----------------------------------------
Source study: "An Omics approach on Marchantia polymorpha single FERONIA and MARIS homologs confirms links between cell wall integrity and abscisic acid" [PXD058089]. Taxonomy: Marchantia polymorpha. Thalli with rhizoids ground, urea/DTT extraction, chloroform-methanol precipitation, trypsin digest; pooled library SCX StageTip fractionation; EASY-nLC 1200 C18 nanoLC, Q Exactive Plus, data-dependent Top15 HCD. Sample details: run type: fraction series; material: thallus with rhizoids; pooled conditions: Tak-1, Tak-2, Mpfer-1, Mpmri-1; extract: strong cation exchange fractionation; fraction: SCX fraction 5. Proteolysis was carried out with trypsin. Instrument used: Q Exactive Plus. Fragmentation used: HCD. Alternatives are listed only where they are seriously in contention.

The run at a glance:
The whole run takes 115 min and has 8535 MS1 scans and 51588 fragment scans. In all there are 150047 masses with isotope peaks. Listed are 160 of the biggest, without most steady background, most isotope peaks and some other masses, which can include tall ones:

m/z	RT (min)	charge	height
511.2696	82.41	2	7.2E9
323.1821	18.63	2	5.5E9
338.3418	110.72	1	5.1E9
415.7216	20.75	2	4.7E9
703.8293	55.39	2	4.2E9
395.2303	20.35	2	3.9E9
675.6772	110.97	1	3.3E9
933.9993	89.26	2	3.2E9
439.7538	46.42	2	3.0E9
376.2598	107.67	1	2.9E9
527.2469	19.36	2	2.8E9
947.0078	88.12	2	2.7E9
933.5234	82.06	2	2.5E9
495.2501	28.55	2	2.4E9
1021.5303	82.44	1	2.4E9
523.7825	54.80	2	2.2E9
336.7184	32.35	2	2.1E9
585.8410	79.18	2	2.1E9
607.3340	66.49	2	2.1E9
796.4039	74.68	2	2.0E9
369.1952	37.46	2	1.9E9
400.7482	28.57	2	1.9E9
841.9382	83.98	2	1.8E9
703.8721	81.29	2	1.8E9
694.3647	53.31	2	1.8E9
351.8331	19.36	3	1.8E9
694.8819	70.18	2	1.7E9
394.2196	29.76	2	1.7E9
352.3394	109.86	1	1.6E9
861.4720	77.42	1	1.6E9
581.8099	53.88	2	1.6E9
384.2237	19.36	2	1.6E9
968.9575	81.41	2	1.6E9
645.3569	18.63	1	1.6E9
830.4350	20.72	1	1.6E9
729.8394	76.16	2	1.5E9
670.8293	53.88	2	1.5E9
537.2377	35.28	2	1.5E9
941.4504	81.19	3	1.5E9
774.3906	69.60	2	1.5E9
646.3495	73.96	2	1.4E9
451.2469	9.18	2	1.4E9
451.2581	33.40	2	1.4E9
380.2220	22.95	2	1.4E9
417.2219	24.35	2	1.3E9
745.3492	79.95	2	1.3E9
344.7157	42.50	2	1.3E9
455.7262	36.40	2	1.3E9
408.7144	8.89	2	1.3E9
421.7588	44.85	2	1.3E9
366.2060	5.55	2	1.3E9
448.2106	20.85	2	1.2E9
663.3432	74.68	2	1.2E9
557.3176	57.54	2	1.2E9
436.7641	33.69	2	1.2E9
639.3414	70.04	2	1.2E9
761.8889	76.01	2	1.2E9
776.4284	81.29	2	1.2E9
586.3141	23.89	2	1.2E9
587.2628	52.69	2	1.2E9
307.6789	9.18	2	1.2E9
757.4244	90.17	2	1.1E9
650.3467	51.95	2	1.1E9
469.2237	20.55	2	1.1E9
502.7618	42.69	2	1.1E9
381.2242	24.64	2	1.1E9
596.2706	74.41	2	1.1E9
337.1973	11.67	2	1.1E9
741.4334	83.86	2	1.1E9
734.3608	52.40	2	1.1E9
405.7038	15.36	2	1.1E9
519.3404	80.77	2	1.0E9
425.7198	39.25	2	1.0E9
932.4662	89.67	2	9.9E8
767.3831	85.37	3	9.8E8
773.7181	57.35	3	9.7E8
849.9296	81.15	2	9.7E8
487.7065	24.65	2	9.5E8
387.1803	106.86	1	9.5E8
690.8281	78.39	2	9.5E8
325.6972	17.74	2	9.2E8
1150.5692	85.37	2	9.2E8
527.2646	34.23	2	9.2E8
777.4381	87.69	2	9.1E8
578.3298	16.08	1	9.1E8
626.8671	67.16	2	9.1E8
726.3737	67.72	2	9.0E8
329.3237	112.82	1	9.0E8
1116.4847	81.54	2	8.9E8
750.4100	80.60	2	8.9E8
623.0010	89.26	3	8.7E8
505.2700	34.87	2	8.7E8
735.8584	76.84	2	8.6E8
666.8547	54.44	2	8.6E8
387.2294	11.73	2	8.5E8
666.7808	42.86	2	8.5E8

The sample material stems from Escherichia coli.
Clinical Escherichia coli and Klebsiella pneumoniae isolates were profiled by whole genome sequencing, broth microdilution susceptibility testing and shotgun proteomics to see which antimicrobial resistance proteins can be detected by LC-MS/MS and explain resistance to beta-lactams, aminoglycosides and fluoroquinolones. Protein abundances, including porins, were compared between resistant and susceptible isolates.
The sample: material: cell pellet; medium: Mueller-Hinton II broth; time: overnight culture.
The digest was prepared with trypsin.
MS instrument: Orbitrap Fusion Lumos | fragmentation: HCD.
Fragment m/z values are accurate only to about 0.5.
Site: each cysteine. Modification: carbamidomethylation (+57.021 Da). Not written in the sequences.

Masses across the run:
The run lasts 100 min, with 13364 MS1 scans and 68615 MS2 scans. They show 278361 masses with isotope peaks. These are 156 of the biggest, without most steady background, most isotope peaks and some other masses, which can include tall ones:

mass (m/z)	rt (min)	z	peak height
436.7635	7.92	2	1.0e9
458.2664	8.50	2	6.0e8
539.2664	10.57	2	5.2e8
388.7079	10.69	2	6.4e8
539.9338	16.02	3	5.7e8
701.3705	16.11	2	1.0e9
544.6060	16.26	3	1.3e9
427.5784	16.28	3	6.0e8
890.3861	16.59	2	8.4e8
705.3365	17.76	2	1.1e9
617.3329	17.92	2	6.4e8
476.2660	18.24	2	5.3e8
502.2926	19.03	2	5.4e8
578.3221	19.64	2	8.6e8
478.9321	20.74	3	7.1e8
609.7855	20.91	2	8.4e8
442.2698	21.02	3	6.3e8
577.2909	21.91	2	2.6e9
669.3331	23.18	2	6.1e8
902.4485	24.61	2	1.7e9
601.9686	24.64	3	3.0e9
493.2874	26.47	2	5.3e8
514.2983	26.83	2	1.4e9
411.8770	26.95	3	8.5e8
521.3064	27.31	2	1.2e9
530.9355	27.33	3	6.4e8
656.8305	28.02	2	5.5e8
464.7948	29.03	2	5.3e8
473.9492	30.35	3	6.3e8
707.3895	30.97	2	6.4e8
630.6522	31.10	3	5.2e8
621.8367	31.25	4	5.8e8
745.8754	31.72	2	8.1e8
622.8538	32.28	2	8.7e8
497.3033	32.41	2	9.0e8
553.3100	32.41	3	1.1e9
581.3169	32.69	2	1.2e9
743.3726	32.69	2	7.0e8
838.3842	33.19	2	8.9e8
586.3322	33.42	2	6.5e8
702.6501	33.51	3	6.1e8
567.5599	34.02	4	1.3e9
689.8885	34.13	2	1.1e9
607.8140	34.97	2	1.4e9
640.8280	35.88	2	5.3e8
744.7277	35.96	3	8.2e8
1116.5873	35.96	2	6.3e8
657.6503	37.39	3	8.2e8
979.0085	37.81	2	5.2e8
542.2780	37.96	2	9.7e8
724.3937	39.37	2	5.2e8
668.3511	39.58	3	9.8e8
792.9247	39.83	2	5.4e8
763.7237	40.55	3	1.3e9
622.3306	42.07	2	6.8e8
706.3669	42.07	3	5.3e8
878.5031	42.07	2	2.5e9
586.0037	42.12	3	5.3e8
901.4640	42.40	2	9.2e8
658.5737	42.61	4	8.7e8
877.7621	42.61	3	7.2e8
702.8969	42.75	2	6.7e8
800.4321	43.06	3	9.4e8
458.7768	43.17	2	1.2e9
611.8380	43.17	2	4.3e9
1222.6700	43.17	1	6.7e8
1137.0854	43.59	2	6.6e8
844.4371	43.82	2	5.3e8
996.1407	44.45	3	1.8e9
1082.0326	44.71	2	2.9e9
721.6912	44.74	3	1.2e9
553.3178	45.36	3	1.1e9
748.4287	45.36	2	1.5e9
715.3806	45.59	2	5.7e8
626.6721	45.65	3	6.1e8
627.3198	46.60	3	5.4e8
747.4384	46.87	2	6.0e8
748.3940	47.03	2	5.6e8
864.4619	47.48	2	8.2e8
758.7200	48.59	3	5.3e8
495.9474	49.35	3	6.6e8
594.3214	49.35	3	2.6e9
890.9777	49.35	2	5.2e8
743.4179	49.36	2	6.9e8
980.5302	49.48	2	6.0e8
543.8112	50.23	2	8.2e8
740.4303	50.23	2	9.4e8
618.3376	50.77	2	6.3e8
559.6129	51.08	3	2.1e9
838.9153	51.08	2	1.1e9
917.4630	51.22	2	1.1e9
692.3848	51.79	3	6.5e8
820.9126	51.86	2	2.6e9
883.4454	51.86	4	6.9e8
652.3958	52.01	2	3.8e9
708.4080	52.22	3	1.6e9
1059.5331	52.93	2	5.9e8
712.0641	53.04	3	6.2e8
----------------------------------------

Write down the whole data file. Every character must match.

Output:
Source study: "An Omics approach on Marchantia polymorpha single FERONIA and MARIS homologs confirms links between cell wall integrity and abscisic acid" [PXD058089]. Taxonomy: Marchantia polymorpha. Thalli with rhizoids ground, urea/DTT extraction, chloroform-methanol precipitation, trypsin digest; pooled library SCX StageTip fractionation; EASY-nLC 1200 C18 nanoLC, Q Exactive Plus, data-dependent Top15 HCD. Sample details: run type: fraction series; material: thallus with rhizoids; pooled conditions: Tak-1, Tak-2, Mpfer-1, Mpmri-1; extract: strong cation exchange fractionation; fraction: SCX fraction 5. Proteolysis was carried out with trypsin. Instrument used: Q Exactive Plus. Fragmentation used: HCD. Alternatives are listed only where they are seriously in contention.

The run at a glance:
The whole run takes 115 min and has 8535 MS1 scans and 51588 fragment scans. In all there are 150047 masses with isotope peaks. Listed are 160 of the biggest, without most steady background, most isotope peaks and some other masses, which can include tall ones:

m/z	RT (min)	charge	height
511.2696	82.41	2	7.2E9
323.1821	18.63	2	5.5E9
338.3418	110.72	1	5.1E9
415.7216	20.75	2	4.7E9
703.8293	55.39	2	4.2E9
395.2303	20.35	2	3.9E9
675.6772	110.97	1	3.3E9
933.9993	89.26	2	3.2E9
439.7538	46.42	2	3.0E9
376.2598	107.67	1	2.9E9
527.2469	19.36	2	2.8E9
947.0078	88.12	2	2.7E9
933.5234	82.06	2	2.5E9
495.2501	28.55	2	2.4E9
1021.5303	82.44	1	2.4E9
523.7825	54.80	2	2.2E9
336.7184	32.35	2	2.1E9
585.8410	79.18	2	2.1E9
607.3340	66.49	2	2.1E9
796.4039	74.68	2	2.0E9
369.1952	37.46	2	1.9E9
400.7482	28.57	2	1.9E9
841.9382	83.98	2	1.8E9
703.8721	81.29	2	1.8E9
694.3647	53.31	2	1.8E9
351.8331	19.36	3	1.8E9
694.8819	70.18	2	1.7E9
394.2196	29.76	2	1.7E9
352.3394	109.86	1	1.6E9
861.4720	77.42	1	1.6E9
581.8099	53.88	2	1.6E9
384.2237	19.36	2	1.6E9
968.9575	81.41	2	1.6E9
645.3569	18.63	1	1.6E9
830.4350	20.72	1	1.6E9
729.8394	76.16	2	1.5E9
670.8293	53.88	2	1.5E9
537.2377	35.28	2	1.5E9
941.4504	81.19	3	1.5E9
774.3906	69.60	2	1.5E9
646.3495	73.96	2	1.4E9
451.2469	9.18	2	1.4E9
451.2581	33.40	2	1.4E9
380.2220	22.95	2	1.4E9
417.2219	24.35	2	1.3E9
745.3492	79.95	2	1.3E9
344.7157	42.50	2	1.3E9
455.7262	36.40	2	1.3E9
408.7144	8.89	2	1.3E9
421.7588	44.85	2	1.3E9
366.2060	5.55	2	1.3E9
448.2106	20.85	2	1.2E9
663.3432	74.68	2	1.2E9
557.3176	57.54	2	1.2E9
436.7641	33.69	2	1.2E9
639.3414	70.04	2	1.2E9
761.8889	76.01	2	1.2E9
776.4284	81.29	2	1.2E9
586.3141	23.89	2	1.2E9
587.2628	52.69	2	1.2E9
307.6789	9.18	2	1.2E9
757.4244	90.17	2	1.1E9
650.3467	51.95	2	1.1E9
469.2237	20.55	2	1.1E9
502.7618	42.69	2	1.1E9
381.2242	24.64	2	1.1E9
596.2706	74.41	2	1.1E9
337.1973	11.67	2	1.1E9
741.4334	83.86	2	1.1E9
734.3608	52.40	2	1.1E9
405.7038	15.36	2	1.1E9
519.3404	80.77	2	1.0E9
425.7198	39.25	2	1.0E9
932.4662	89.67	2	9.9E8
767.3831	85.37	3	9.8E8
773.7181	57.35	3	9.7E8
849.9296	81.15	2	9.7E8
487.7065	24.65	2	9.5E8
387.1803	106.86	1	9.5E8
690.8281	78.39	2	9.5E8
325.6972	17.74	2	9.2E8
1150.5692	85.37	2	9.2E8
527.2646	34.23	2	9.2E8
777.4381	87.69	2	9.1E8
578.3298	16.08	1	9.1E8
626.8671	67.16	2	9.1E8
726.3737	67.72	2	9.0E8
329.3237	112.82	1	9.0E8
1116.4847	81.54	2	8.9E8
750.4100	80.60	2	8.9E8
623.0010	89.26	3	8.7E8
505.2700	34.87	2	8.7E8
735.8584	76.84	2	8.6E8
666.8547	54.44	2	8.6E8
387.2294	11.73	2	8.5E8
666.7808	42.86	2	8.5E8

The sample material stems from Escherichia coli.
Clinical Escherichia coli and Klebsiella pneumoniae isolates were profiled by whole genome sequencing, broth microdilution susceptibility testing and shotgun proteomics to see which antimicrobial resistance proteins can be detected by LC-MS/MS and explain resistance to beta-lactams, aminoglycosides and fluoroquinolones. Protein abundances, including porins, were compared between resistant and susceptible isolates.
The sample: material: cell pellet; medium: Mueller-Hinton II broth; time: overnight culture.
The digest was prepared with trypsin.
MS instrument: Orbitrap Fusion Lumos | fragmentation: HCD.
Fragment m/z values are accurate only to about 0.5.
Site: each cysteine. Modification: carbamidomethylation (+57.021 Da). Not written in the sequences.

Masses across the run:
The run lasts 100 min, with 13364 MS1 scans and 68615 MS2 scans. They show 278361 masses with isotope peaks. These are 156 of the biggest, without most steady background, most isotope peaks and some other masses, which can include tall ones:

mass (m/z)	rt (min)	z	peak height
436.7635	7.92	2	1.0e9
458.2664	8.50	2	6.0e8
539.2664	10.57	2	5.2e8
388.7079	10.69	2	6.4e8
539.9338	16.02	3	5.7e8
701.3705	16.11	2	1.0e9
544.6060	16.26	3	1.3e9
427.5784	16.28	3	6.0e8
890.3861	16.59	2	8.4e8
705.3365	17.76	2	1.1e9
617.3329	17.92	2	6.4e8
476.2660	18.24	2	5.3e8
502.2926	19.03	2	5.4e8
578.3221	19.64	2	8.6e8
478.9321	20.74	3	7.1e8
609.7855	20.91	2	8.4e8
442.2698	21.02	3	6.3e8
577.2909	21.91	2	2.6e9
669.3331	23.18	2	6.1e8
902.4485	24.61	2	1.7e9
601.9686	24.64	3	3.0e9
493.2874	26.47	2	5.3e8
514.2983	26.83	2	1.4e9
411.8770	26.95	3	8.5e8
521.3064	27.31	2	1.2e9
530.9355	27.33	3	6.4e8
656.8305	28.02	2	5.5e8
464.7948	29.03	2	5.3e8
473.9492	30.35	3	6.3e8
707.3895	30.97	2	6.4e8
630.6522	31.10	3	5.2e8
621.8367	31.25	4	5.8e8
745.8754	31.72	2	8.1e8
622.8538	32.28	2	8.7e8
497.3033	32.41	2	9.0e8
553.3100	32.41	3	1.1e9
581.3169	32.69	2	1.2e9
743.3726	32.69	2	7.0e8
838.3842	33.19	2	8.9e8
586.3322	33.42	2	6.5e8
702.6501	33.51	3	6.1e8
567.5599	34.02	4	1.3e9
689.8885	34.13	2	1.1e9
607.8140	34.97	2	1.4e9
640.8280	35.88	2	5.3e8
744.7277	35.96	3	8.2e8
1116.5873	35.96	2	6.3e8
657.6503	37.39	3	8.2e8
979.0085	37.81	2	5.2e8
542.2780	37.96	2	9.7e8
724.3937	39.37	2	5.2e8
668.3511	39.58	3	9.8e8
792.9247	39.83	2	5.4e8
763.7237	40.55	3	1.3e9
622.3306	42.07	2	6.8e8
706.3669	42.07	3	5.3e8
878.5031	42.07	2	2.5e9
586.0037	42.12	3	5.3e8
901.4640	42.40	2	9.2e8
658.5737	42.61	4	8.7e8
877.7621	42.61	3	7.2e8
702.8969	42.75	2	6.7e8
800.4321	43.06	3	9.4e8
458.7768	43.17	2	1.2e9
611.8380	43.17	2	4.3e9
1222.6700	43.17	1	6.7e8
1137.0854	43.59	2	6.6e8
844.4371	43.82	2	5.3e8
996.1407	44.45	3	1.8e9
1082.0326	44.71	2	2.9e9
721.6912	44.74	3	1.2e9
553.3178	45.36	3	1.1e9
748.4287	45.36	2	1.5e9
715.3806	45.59	2	5.7e8
626.6721	45.65	3	6.1e8
627.3198	46.60	3	5.4e8
747.4384	46.87	2	6.0e8
748.3940	47.03	2	5.6e8
864.4619	47.48	2	8.2e8
758.7200	48.59	3	5.3e8
495.9474	49.35	3	6.6e8
594.3214	49.35	3	2.6e9
890.9777	49.35	2	5.2e8
743.4179	49.36	2	6.9e8
980.5302	49.48	2	6.0e8
543.8112	50.23	2	8.2e8
740.4303	50.23	2	9.4e8
618.3376	50.77	2	6.3e8
559.6129	51.08	3	2.1e9
838.9153	51.08	2	1.1e9
917.4630	51.22	2	1.1e9
692.3848	51.79	3	6.5e8
820.9126	51.86	2	2.6e9
883.4454	51.86	4	6.9e8
652.3958	52.01	2	3.8e9
708.4080	52.22	3	1.6e9
1059.5331	52.93	2	5.9e8
712.0641	53.04	3	6.2e8